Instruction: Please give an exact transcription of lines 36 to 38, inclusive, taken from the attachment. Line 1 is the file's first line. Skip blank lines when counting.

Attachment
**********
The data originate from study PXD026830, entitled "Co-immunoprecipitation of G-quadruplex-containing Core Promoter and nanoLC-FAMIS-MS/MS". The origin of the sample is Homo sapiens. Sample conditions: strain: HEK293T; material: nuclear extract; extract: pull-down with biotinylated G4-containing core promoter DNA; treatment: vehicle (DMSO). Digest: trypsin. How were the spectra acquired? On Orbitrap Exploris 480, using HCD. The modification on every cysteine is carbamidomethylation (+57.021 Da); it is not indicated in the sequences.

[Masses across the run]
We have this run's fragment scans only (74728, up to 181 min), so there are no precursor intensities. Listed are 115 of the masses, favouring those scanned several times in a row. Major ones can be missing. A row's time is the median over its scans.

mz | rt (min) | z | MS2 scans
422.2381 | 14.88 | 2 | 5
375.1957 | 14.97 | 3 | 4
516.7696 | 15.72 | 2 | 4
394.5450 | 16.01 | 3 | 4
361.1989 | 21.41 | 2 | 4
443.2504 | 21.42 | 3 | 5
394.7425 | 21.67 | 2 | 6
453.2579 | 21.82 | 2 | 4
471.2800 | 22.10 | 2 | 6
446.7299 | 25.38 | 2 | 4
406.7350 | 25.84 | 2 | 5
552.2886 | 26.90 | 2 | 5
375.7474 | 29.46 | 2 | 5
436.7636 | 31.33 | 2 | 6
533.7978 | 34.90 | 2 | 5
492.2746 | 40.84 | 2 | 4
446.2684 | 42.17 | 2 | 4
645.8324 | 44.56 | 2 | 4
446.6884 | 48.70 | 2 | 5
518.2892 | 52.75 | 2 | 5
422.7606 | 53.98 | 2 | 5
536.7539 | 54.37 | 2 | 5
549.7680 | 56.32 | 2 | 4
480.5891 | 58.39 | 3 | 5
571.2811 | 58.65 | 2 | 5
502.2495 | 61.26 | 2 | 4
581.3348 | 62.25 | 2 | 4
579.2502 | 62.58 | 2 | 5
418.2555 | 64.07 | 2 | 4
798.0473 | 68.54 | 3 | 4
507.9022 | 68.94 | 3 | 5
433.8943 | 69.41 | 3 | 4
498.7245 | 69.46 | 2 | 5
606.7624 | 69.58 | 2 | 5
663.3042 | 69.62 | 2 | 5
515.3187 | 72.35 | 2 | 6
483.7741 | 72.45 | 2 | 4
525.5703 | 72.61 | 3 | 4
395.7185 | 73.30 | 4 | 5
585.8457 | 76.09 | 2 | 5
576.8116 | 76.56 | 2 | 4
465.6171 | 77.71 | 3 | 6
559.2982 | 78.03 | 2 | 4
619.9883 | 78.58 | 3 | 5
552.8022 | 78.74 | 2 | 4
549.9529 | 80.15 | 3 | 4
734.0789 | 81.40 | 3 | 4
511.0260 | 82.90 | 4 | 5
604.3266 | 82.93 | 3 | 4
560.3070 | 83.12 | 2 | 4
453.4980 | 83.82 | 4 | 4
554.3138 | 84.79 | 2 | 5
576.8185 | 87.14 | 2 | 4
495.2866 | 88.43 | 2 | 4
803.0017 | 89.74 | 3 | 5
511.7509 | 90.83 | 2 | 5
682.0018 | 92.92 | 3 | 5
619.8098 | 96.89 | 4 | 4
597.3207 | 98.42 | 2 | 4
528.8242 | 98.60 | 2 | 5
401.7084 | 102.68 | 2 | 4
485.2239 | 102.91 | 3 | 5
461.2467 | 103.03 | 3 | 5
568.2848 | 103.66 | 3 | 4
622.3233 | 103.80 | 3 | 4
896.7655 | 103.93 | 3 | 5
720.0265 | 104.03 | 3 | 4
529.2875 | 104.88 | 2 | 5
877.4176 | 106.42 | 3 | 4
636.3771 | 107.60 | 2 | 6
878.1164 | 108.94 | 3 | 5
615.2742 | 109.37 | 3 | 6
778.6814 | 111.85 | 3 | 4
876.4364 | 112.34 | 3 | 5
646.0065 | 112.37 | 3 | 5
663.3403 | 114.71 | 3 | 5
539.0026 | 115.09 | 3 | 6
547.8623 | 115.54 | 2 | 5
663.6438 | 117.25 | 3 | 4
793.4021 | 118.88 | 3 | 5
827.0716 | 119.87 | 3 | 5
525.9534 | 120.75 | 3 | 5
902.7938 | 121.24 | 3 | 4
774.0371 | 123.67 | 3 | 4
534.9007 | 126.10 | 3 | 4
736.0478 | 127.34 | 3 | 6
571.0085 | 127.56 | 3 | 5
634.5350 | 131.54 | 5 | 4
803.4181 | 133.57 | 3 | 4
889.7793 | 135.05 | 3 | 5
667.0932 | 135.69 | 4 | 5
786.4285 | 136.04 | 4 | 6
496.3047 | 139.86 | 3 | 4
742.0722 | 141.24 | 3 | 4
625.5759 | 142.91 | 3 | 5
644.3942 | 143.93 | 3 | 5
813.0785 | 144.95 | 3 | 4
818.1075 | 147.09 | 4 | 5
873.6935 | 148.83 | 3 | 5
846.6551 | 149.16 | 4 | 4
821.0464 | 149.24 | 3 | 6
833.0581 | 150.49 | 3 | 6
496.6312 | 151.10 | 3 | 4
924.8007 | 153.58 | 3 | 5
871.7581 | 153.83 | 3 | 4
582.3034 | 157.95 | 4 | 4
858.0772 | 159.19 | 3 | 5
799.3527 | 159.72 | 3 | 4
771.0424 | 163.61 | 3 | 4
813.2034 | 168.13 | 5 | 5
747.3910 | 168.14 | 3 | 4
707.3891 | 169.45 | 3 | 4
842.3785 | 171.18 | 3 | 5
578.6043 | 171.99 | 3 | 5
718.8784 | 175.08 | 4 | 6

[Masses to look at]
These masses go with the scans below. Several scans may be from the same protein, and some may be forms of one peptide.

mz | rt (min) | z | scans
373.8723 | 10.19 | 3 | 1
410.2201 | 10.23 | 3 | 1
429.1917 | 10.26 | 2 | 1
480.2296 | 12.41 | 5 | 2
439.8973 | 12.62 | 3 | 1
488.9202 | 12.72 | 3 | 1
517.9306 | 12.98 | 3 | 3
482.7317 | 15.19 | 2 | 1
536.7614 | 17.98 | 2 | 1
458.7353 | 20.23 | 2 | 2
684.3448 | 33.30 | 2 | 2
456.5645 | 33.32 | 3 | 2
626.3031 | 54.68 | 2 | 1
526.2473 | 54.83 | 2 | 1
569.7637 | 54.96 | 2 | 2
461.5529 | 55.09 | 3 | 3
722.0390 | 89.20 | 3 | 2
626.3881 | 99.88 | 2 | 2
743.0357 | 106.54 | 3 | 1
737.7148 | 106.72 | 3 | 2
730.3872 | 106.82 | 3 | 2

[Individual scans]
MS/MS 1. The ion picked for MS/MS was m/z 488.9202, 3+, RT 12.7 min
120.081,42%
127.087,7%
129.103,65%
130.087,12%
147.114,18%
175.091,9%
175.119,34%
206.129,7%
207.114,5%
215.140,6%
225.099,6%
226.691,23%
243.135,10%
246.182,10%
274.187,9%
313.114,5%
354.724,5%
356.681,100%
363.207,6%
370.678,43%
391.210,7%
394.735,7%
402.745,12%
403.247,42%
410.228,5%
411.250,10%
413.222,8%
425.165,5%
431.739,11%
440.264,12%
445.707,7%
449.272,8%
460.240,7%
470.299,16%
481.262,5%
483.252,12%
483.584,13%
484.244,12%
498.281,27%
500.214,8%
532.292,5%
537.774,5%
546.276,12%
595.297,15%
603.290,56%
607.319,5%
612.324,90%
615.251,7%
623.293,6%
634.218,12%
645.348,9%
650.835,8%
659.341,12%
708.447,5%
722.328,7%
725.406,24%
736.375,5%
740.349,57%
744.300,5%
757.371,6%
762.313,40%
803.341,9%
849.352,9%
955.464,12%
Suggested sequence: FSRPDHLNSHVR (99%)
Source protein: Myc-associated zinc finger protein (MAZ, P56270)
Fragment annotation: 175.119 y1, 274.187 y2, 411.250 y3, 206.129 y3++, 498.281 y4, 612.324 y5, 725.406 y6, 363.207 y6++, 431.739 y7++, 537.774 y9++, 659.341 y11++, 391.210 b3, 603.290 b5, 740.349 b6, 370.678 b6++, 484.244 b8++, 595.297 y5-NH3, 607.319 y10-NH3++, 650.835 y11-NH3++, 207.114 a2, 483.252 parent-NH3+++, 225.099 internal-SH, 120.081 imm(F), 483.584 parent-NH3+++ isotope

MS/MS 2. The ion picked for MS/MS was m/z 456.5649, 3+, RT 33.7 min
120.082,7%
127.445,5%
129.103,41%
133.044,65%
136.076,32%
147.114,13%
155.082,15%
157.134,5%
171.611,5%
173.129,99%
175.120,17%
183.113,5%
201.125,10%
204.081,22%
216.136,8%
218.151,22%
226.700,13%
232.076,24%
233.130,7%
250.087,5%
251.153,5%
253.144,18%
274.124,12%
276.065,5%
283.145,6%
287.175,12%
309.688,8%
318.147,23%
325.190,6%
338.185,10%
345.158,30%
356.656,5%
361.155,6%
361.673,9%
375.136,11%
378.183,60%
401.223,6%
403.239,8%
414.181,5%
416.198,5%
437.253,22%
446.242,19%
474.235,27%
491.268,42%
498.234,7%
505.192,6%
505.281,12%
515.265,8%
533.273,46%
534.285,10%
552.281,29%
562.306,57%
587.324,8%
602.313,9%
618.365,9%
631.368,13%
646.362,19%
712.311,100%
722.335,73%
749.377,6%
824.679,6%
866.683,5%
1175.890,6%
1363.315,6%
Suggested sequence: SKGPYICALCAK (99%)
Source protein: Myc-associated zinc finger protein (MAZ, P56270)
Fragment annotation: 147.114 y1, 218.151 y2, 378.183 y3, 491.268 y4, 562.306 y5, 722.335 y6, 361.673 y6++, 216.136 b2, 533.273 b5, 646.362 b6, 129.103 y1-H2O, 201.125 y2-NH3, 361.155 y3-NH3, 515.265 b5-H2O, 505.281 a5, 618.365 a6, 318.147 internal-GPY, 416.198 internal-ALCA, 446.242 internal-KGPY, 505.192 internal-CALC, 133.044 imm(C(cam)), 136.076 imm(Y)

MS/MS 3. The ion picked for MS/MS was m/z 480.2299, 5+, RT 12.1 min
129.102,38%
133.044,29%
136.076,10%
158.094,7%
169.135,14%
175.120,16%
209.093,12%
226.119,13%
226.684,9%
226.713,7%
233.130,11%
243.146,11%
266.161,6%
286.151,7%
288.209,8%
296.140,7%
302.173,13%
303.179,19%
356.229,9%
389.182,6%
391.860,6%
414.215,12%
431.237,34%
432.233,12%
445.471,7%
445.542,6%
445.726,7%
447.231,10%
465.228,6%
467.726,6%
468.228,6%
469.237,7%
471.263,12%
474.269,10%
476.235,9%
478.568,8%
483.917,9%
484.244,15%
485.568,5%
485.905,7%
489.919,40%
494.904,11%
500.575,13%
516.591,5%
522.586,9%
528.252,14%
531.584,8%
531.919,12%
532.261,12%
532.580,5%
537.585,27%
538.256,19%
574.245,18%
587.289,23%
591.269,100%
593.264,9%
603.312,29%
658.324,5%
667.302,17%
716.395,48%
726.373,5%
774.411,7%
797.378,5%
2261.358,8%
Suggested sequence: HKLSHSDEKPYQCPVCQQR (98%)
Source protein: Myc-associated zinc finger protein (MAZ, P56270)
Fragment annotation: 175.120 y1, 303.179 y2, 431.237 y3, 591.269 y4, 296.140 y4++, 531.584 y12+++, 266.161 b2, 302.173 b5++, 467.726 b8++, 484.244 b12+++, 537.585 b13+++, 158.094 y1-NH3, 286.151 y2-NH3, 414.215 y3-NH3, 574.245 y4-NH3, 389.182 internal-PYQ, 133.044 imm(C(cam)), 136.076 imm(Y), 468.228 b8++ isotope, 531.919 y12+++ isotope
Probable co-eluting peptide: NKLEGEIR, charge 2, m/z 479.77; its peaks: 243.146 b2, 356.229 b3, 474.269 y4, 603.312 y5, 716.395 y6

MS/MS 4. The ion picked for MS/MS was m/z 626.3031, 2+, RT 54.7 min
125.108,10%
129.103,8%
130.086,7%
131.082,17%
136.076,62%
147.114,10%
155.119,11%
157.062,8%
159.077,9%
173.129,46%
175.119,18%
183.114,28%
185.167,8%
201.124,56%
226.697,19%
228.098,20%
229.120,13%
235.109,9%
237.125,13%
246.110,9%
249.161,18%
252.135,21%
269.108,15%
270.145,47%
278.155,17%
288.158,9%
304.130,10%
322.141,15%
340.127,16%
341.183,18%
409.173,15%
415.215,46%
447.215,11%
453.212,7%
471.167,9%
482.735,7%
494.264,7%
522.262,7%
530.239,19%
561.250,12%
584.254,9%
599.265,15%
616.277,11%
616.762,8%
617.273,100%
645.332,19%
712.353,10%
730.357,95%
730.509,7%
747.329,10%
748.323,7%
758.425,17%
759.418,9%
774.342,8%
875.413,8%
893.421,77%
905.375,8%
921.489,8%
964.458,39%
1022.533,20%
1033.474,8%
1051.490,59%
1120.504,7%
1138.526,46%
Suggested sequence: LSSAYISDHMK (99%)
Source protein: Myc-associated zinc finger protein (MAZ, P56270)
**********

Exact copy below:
433.8943 | 69.41 | 3 | 4
498.7245 | 69.46 | 2 | 5
606.7624 | 69.58 | 2 | 5